It's difficult to pull away from the windows at the Bent, particularly when the sun is low and there are clouds in the sky. The winter light and the forms it reveals are almost beyond description. I constantly grab my camera in an effort to frame, capture and share mutable compositions which will never, ever, occur again.
On August 18th, 1783, overlooking the Windrush River in Oxfordshire, England, eleven-year-old Luke Howard stared into the evening sky. He was captivated by the dramatic palette of colors created by volcanic dust spewed into the atmosphere over much of the northern hemisphere by violent volcanic eruptions in Iceland and Japan, and the fiery flight of a meteor across the western European sky. His observations of this "constant fog" inspired a lifelong avocation of studying the skies, especially the constantly changing and little understood clouds.
Howard went on, as an amateur meteorologist, to be the first to study smog, the first to observer the "urban heat island" effect, and one of the first to understand the concept of weather fronts. But, on the subject of clouds, not much had changed since 1600, when Shakespeare described them as creatures, morphing from one to another in the course of conversation.
Hamlet: Do you see yonder cloud that's almost in shape of a camel?
Polonius: By the mass, and 'tis like a camel, indeed.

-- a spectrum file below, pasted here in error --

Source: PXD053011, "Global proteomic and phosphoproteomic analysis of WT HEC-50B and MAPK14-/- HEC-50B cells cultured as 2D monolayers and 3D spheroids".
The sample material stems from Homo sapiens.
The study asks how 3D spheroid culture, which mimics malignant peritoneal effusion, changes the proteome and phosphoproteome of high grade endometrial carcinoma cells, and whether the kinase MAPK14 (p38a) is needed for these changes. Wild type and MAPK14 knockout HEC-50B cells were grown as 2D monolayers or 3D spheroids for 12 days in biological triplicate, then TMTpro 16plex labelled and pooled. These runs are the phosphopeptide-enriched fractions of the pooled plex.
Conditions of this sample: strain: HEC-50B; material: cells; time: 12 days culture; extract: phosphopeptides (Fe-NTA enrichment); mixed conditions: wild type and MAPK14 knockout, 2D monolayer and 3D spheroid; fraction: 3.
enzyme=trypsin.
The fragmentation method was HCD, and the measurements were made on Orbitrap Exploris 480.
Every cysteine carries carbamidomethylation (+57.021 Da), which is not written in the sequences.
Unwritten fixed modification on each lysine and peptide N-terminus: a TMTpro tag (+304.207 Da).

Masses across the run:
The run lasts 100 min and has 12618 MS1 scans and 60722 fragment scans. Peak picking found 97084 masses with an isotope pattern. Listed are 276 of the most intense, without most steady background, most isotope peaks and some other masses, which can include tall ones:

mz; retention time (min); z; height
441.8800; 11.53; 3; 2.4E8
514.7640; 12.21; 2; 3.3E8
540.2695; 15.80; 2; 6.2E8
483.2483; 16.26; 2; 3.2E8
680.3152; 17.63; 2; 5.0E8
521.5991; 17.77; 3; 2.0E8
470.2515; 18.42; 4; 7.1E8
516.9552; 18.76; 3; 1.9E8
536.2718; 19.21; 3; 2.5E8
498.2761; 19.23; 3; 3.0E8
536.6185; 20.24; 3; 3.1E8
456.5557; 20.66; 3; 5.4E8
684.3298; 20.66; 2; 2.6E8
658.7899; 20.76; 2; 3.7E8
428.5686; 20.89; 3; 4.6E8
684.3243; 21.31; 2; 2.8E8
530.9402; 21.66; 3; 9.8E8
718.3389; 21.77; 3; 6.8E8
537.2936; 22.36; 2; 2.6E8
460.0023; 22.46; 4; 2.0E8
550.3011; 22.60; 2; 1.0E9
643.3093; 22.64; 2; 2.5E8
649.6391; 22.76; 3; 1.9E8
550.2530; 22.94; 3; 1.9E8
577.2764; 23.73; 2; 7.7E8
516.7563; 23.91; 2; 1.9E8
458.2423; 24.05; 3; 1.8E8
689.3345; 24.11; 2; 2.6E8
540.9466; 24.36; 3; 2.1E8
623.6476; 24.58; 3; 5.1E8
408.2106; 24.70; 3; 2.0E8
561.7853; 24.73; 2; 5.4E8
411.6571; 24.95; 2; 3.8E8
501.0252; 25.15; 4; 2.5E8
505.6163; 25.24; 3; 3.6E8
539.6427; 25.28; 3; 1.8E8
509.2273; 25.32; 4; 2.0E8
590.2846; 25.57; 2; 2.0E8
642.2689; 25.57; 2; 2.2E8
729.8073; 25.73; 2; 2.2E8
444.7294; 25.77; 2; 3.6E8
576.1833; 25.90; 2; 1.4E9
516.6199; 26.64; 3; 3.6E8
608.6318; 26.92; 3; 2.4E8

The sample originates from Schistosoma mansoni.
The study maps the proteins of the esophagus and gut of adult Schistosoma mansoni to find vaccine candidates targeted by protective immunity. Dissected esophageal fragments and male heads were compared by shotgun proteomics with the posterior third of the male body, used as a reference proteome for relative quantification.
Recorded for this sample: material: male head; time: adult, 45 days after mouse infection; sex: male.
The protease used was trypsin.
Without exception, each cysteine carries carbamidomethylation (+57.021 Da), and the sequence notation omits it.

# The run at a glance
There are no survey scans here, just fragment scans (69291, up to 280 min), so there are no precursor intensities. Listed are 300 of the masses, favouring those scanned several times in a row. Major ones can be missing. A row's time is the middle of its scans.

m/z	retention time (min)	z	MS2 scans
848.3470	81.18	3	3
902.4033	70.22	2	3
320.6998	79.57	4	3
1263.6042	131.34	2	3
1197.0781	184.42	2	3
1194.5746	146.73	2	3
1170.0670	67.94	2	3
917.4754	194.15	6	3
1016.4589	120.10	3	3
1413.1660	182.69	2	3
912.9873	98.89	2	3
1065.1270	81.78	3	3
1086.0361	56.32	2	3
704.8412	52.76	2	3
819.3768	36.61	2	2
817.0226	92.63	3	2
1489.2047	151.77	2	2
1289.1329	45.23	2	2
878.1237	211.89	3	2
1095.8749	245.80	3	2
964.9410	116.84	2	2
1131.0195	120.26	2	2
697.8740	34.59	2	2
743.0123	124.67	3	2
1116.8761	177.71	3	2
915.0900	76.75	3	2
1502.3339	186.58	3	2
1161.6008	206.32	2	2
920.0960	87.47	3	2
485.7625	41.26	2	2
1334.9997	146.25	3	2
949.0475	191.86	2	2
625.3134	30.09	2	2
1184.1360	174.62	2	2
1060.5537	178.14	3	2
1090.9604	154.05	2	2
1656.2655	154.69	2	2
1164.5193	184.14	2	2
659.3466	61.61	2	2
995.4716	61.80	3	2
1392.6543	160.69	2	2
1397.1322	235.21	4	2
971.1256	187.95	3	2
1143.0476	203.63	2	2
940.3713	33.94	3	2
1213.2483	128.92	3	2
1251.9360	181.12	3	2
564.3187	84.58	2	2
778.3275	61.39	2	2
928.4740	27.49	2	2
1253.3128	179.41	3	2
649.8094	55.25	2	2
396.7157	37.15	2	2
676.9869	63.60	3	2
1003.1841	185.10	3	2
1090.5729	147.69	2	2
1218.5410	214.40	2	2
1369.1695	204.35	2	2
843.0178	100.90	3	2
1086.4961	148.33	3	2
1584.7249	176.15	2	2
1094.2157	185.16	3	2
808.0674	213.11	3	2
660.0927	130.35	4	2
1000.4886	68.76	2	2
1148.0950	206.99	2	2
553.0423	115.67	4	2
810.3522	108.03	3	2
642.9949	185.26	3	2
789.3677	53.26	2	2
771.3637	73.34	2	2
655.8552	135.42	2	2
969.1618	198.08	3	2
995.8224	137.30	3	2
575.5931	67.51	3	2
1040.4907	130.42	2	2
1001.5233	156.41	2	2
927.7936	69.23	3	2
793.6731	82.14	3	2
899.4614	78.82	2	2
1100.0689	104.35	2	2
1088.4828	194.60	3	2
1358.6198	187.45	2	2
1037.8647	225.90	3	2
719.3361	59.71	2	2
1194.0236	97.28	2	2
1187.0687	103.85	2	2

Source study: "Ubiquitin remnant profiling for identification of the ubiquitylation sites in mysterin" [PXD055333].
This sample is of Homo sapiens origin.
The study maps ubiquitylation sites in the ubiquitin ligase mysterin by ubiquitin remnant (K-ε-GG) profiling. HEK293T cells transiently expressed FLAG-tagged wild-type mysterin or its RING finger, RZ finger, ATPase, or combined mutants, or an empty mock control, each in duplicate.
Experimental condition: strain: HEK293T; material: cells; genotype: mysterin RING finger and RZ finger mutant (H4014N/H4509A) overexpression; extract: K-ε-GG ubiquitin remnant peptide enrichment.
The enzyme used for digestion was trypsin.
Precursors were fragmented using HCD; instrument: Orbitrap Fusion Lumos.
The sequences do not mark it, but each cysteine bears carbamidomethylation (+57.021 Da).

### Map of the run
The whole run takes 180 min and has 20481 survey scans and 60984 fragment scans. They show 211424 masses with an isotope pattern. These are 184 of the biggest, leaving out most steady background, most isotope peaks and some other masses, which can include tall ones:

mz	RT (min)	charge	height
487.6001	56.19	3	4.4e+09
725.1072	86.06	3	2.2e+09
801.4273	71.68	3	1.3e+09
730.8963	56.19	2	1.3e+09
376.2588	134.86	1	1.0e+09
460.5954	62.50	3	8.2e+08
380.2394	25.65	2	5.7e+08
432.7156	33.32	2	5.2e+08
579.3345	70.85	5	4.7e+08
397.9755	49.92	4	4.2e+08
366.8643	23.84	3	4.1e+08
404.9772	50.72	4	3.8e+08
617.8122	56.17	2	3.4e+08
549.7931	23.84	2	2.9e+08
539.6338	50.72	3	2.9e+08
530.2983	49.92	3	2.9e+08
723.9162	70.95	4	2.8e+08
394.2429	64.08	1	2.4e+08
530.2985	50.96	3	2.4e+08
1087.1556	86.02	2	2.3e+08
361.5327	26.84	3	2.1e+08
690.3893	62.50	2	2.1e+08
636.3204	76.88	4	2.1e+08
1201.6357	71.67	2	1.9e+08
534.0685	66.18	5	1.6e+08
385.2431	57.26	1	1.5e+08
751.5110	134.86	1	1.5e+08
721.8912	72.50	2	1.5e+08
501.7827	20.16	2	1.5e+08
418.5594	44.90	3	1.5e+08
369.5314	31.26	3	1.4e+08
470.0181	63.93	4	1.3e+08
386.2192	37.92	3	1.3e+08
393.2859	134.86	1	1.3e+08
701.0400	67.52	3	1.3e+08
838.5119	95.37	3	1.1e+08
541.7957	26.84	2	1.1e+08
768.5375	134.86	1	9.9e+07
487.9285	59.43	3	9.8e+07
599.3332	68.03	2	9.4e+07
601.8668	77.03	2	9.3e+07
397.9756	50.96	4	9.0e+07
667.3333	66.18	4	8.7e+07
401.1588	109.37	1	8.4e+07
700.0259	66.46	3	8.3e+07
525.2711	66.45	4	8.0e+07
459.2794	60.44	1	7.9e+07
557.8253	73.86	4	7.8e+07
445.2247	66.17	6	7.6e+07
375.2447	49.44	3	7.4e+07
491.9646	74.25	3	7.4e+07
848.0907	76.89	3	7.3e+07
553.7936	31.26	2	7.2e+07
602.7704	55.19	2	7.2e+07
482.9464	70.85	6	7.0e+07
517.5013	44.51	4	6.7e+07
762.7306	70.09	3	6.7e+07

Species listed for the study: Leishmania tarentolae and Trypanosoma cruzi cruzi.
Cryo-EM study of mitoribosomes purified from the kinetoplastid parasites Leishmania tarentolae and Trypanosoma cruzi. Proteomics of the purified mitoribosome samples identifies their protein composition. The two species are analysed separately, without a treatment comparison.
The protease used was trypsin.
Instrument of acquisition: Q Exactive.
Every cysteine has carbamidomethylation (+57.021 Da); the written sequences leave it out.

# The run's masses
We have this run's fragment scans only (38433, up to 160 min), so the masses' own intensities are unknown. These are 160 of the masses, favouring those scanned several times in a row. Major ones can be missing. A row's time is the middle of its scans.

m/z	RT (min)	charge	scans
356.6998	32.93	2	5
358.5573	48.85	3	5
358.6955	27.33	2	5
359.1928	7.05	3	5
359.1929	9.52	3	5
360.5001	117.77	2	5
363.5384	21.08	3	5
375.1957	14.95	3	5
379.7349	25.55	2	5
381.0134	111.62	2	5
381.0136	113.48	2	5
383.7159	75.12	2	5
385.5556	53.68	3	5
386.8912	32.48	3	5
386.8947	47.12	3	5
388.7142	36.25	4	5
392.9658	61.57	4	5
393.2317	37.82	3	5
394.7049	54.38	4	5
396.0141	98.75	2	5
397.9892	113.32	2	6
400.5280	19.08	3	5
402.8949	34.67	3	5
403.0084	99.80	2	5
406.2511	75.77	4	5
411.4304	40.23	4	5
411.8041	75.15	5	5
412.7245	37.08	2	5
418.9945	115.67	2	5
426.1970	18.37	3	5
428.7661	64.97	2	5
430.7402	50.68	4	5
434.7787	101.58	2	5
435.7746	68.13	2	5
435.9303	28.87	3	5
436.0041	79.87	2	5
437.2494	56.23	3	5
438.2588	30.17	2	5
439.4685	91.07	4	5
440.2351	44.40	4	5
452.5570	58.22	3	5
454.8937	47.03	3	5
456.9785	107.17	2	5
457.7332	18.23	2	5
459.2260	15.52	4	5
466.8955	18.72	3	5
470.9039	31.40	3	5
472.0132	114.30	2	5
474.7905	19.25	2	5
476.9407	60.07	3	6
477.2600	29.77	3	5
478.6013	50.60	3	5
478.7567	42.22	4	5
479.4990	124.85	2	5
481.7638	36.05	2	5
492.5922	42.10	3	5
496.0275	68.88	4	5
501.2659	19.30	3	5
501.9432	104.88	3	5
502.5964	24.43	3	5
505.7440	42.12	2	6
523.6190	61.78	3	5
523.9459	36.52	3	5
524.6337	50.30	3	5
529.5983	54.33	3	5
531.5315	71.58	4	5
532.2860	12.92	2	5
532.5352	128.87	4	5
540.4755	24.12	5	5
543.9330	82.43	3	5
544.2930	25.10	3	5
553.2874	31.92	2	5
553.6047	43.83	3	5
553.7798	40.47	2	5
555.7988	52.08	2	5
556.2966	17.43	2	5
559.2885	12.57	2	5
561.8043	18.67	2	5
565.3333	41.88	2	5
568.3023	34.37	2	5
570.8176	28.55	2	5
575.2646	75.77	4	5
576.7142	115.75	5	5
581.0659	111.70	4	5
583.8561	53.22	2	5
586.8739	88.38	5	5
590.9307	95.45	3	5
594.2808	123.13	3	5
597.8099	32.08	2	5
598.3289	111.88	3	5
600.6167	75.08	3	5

Hamlet: Methinks it is like a weasel.
Polonius: It is backed like a weasel.
Hamlet: Or like a whale?
Polonius: Very like a whale.
- Hamlet, Act iii Scene 2.
Two hundred years later, most people still thought of clouds as "essences", short-lived, misunderstood, and difficult to describe. But Luke Howard was preparing to change that. In 1803, in a paper he presented to his fellow Askesian Society members in London, Luke introduced a lasting solution to the problem of naming these transformational mysteries. In a stroke of brilliance Luke followed the lead of Swedish taxonomist Carl von Linné, better known as Linnæus. Yes, Luke applied a simple, structured nomenclature to confidently describe these constantly changing forms, and he chose Latin to do it, simply because, "the reasons for having recourse to a dead language for terms to be adopted by the learned of different nations are obvious". (I must refer you to the fascinating essay(s) by Hank Heatly, Linnæus, Son of No Man! or, this one. They both helped me understand.)
Ever since, all over the world, clouds have been named by Luke. Cumulus (Latin for 'heap'), Stratus ('layer'), Cirrus ('curl') and Nimbus ('rain'), or some combination, like cirro-cumulus, cirro-stratus, cumulo-stratus, have served us all well. But here at the Bent, despite his lasting contribution to describing the indescribable, going to the window with camera in hand will continue to be the best I can do.